Half-Million Dollar Loss In Talbot County Deer Camp Fire

With the smoke settled, this group of close-knit hunters are starting to rebuild.

Ronnie Garrison | April 1, 2019

Hunting camps are special when deer season rolls around. Friendships are renewed, new members are introduced to traditions, and tales are repeated. However, some camps are much more. They are year-round retreats from the hectic world where family, friends and members gather to continue a way of life that is special to so many.

One such camp is the Deer Trail Sportsman Camp, nicknamed Redneck Rivera, in Talbot County about 20 miles from Columbus. A group of family members and friends started it in 1974 with a small plot of land and a campsite. Over the years they have acquired more land and brought in new folks. The camp grew to a collection of about 30 full-time campers that varied from nice fifth-wheel trailers to converted school buses, all with power and water.

Roofs were built over the campers, and decks and porches were added over the years through the hard labor of members. They had all the comforts of home and used it year-round, sharing meals, watching football games and enjoying the outdoors. Kids grew up there hunting, riding 4-wheelers, playing games and learning about the natural world. One member told of spending 37 weekends at the camp in a recent year.

The last weekend of the 2018-19 deer season started like any other. Members filtered in after work and were ready for a wonderful weekend. But at about 2 a.m. on Jan. 12, a fire of undetermined origin, probably electrical, started. It consumed most of the camp.

It spread so fast that some of the members barely escaped with their lives, including the 7-year-old daughter of one member. The only thing that saved them was a guardian angel that woke one member just in time to wake everyone and get them clear.

Lost in the fire were nine campers with 11 structures built over the years by hard work of members, including permanent camper roofs and eating areas. Three trucks, three 4-wheelers and three UTVs were also destroyed, along with clothes, TVs, guns, hunting gear, children’s toys, outdoor play sets and more. Very little of it was covered by insurance.

The local volunteer fire department responded quickly and saved some campers, and nearby residents also helped. One member lost her ring in the fire, but a local resident found it, had it cleaned up and returned it. That shows the kinds of people you make friends with in a group like this one.

I met with about a dozen members to talk about their experience. Spalding County Sheriff Darrell Dix, a member of the club, provided a place for us to talk. I was surprised when the door was opened for me and Scott Stonica introduced himself. I told him his name was familiar, and he told me I taught him in the seventh grade!

When introduced to the group, I realized I knew most of them and their families. Many were related to members of the bass clubs I fish with. We talked for long time, and each one had a personal story to relate.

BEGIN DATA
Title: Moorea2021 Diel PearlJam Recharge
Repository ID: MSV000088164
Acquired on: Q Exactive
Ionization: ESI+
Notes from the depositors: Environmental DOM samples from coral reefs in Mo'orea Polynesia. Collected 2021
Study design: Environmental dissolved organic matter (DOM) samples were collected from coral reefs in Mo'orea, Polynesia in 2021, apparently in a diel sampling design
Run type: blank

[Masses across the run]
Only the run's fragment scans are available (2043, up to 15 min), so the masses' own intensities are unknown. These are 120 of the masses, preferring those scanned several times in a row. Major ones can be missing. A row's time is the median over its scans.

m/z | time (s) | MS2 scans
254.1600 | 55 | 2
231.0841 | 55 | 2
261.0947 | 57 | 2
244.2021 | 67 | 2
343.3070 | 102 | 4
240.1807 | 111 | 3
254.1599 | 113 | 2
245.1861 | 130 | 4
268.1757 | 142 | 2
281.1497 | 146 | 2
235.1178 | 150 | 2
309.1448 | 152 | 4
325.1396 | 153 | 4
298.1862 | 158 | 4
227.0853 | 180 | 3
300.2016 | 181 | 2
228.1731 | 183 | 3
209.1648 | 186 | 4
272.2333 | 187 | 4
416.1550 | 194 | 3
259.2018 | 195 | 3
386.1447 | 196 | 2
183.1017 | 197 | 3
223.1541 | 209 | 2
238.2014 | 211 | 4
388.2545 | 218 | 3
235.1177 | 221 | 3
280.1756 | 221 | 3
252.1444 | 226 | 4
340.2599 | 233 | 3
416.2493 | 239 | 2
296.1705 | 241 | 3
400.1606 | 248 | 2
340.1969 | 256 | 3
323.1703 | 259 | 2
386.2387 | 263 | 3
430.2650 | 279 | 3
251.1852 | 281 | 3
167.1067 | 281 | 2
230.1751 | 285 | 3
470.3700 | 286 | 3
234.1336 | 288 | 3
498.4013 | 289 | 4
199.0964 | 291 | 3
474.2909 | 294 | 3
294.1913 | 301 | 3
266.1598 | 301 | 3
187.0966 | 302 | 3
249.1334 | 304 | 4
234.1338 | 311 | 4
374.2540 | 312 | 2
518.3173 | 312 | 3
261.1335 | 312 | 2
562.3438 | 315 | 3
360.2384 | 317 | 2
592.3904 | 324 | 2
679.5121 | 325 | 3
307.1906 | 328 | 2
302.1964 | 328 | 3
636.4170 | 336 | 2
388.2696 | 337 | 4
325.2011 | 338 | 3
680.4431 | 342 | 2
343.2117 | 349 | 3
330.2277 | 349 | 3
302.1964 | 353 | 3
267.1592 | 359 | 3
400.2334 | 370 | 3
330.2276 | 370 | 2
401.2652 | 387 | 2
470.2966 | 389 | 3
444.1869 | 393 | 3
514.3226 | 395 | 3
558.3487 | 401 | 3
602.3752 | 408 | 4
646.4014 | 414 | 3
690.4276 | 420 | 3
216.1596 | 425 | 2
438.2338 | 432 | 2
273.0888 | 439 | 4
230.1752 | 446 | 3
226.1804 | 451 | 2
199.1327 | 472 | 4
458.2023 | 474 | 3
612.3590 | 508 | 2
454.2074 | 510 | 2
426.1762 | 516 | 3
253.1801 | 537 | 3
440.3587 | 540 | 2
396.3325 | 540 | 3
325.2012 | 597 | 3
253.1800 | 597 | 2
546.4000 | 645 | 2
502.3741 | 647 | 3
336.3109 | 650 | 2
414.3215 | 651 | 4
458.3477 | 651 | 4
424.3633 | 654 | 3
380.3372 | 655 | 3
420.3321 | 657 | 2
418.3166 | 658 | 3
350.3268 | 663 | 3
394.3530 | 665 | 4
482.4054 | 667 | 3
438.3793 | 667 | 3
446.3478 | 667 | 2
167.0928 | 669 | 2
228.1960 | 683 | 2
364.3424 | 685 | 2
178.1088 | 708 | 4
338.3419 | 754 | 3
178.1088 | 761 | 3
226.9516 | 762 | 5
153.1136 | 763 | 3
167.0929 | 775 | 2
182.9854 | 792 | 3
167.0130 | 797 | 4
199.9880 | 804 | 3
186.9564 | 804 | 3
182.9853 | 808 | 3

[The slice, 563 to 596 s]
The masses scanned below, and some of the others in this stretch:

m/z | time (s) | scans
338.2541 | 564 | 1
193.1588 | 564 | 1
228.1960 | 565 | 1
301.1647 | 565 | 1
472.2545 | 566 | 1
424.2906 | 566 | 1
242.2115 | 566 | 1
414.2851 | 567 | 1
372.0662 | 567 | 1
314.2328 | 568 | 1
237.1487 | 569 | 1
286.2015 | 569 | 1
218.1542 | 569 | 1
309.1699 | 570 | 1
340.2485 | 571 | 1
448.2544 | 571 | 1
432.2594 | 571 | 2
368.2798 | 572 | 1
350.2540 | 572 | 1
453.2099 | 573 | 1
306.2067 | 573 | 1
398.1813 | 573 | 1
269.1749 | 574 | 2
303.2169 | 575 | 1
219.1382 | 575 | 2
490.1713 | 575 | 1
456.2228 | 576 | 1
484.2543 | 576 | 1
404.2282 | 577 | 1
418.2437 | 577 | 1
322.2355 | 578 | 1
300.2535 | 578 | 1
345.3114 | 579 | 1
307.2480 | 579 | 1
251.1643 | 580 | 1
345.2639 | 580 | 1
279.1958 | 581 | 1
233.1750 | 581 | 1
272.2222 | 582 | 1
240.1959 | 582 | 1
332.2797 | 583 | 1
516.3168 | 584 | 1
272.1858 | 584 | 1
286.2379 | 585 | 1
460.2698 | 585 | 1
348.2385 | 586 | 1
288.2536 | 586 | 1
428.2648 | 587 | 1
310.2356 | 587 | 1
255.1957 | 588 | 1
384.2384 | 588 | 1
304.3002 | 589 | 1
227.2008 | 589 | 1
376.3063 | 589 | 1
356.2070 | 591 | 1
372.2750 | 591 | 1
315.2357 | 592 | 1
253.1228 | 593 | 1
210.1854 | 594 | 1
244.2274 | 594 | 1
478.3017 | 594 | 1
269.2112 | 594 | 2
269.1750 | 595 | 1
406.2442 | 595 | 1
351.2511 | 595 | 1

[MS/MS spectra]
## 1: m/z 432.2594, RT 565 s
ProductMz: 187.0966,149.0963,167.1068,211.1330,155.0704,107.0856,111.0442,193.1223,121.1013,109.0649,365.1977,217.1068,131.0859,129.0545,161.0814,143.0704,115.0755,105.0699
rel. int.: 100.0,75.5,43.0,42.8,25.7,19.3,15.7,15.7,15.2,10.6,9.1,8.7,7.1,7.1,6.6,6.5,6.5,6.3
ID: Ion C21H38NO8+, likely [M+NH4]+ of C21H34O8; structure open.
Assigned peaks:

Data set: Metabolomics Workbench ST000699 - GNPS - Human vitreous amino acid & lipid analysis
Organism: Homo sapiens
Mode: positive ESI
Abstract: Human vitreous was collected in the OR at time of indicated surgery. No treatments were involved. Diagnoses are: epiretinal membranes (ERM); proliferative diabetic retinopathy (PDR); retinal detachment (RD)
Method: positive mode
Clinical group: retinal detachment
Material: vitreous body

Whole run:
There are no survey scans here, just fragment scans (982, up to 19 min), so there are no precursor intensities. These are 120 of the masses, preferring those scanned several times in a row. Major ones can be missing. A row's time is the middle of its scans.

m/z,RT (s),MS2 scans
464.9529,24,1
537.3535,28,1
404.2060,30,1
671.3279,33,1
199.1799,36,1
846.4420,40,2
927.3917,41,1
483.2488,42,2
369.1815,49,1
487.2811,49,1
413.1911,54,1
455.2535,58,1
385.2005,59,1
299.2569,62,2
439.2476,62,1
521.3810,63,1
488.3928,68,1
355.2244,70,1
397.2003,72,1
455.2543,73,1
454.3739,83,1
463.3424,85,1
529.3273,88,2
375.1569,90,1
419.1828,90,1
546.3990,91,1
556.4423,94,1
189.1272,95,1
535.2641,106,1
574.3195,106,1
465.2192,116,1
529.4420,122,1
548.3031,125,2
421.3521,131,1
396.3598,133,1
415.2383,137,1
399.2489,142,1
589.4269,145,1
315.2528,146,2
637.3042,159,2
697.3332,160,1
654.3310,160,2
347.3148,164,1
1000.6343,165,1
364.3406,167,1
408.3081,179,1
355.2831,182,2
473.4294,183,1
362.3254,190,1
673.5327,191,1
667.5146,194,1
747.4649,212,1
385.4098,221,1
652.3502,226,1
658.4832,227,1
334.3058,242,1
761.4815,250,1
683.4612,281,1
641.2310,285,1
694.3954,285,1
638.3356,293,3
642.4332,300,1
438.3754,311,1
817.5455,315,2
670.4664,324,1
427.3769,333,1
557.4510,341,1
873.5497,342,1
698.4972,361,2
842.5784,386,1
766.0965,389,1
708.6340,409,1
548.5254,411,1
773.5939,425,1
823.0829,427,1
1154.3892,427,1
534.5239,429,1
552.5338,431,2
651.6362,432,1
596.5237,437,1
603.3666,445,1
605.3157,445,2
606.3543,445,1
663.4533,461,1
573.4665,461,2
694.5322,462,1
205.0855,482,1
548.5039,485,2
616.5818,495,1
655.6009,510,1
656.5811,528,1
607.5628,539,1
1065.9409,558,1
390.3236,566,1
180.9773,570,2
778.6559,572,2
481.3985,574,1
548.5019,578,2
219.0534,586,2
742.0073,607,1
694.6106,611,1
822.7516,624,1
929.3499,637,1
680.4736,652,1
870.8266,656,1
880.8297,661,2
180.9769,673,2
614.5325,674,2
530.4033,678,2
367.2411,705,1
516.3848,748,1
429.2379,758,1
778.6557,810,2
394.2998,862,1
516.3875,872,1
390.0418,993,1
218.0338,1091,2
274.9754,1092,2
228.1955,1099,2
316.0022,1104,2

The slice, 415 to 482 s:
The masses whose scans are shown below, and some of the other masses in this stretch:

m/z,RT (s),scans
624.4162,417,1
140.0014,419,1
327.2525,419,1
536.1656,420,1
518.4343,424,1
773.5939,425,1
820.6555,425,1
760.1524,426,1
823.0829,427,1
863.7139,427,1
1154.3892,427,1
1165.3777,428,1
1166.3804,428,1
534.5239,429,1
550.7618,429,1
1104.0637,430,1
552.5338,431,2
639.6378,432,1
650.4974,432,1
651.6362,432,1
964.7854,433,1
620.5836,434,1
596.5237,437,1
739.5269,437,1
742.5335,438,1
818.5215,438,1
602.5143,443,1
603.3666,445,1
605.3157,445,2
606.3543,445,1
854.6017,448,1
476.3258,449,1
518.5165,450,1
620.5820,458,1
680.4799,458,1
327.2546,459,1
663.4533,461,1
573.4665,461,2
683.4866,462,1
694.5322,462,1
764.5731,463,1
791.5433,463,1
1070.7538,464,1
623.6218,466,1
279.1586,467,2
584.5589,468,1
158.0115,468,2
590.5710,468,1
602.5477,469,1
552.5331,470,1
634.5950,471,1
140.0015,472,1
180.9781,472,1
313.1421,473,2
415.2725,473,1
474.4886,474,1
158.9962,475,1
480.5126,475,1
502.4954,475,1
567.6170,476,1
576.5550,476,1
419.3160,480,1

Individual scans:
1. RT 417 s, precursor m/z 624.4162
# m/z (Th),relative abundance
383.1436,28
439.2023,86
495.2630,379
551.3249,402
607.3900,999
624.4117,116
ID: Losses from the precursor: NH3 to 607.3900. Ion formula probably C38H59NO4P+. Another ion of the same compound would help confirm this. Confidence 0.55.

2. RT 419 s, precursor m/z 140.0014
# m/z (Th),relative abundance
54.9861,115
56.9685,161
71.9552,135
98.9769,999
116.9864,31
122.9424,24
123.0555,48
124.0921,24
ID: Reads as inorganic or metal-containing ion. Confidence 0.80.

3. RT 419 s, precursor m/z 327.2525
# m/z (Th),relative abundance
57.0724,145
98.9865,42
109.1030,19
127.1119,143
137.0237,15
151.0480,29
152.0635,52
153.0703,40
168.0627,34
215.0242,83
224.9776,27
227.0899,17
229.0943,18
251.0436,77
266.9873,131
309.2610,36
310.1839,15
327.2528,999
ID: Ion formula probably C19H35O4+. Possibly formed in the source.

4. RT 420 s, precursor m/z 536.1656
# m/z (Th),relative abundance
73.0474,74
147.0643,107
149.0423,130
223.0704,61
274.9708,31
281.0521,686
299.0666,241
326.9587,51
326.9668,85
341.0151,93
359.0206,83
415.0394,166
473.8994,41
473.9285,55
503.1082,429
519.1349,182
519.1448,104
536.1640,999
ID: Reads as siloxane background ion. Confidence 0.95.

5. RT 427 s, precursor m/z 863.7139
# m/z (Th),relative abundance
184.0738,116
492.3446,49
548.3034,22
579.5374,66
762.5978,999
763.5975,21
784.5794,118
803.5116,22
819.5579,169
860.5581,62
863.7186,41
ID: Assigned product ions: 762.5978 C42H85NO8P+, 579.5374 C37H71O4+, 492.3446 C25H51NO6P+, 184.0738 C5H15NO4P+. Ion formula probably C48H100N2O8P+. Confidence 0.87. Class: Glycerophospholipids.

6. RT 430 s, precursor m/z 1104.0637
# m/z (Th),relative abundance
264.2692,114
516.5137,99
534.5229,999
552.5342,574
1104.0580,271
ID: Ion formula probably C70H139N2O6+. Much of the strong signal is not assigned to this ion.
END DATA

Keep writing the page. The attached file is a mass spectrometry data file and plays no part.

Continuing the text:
In an emotion-filled discussion, they shared memories from camp. Those memories included first deer and turkey kills, watching each other’s families grow, children having fun and learning, and innumerable other great experiences and times spent there. The combined shared experiences is what made them family.

The most moving part of the discussion was of a long-term member who died at the camp as few years ago when he was way too young. Kenny Hattaway enjoyed cooking breakfast for the group while listening to a Jeff Foxworthy tape, the same one over and over.

Kenny and his dad, Kenneth, fished with me for years back in the 1970s, and his uncle still fishes with our club. This gave me a very personal connection to this camp.

A memorial to him, a plastic cross and a Georgia Tech emblem in a small flower garden, was just about all that survived the fire. Although the plants and sawdust in the garden burned, the cross and emblem did not melt.

“The night of the fire, Jesus was with me,” said Rusty Stonica.

He woke just in time to warn the others and got everyone to safety, including the 7-year-old daughter of one camper. There was a definite feeling that Kenny’s spirit was what woke Rusty just in time to save everyone. That kind of faith is also a hallmark of the camp and the kind of values instilled by groups like this.

Many still have nightmares about the fire, but they are determined to rebuild the camp and continue their way of life there. One member’s son was most worried that they would not be able to continue to go there, but they are determined to continue.

Headed up by member Matt Stonica, who has a construction company, they have started clean-up work in preparation to rebuild. Although they lost at least half a million dollars in things, they all survived and for that they are most thankful. They can continue and replace the things that were lost.

Friends established a Go-Fund Me page to help them achieve their goals. If you’d like to contribute, visit it at

The folks in this camp are good people.  Members promise to tithe 10 percent of the donations to a local church and also donate to the local volunteer fire department and other groups that helped them out in their time of need.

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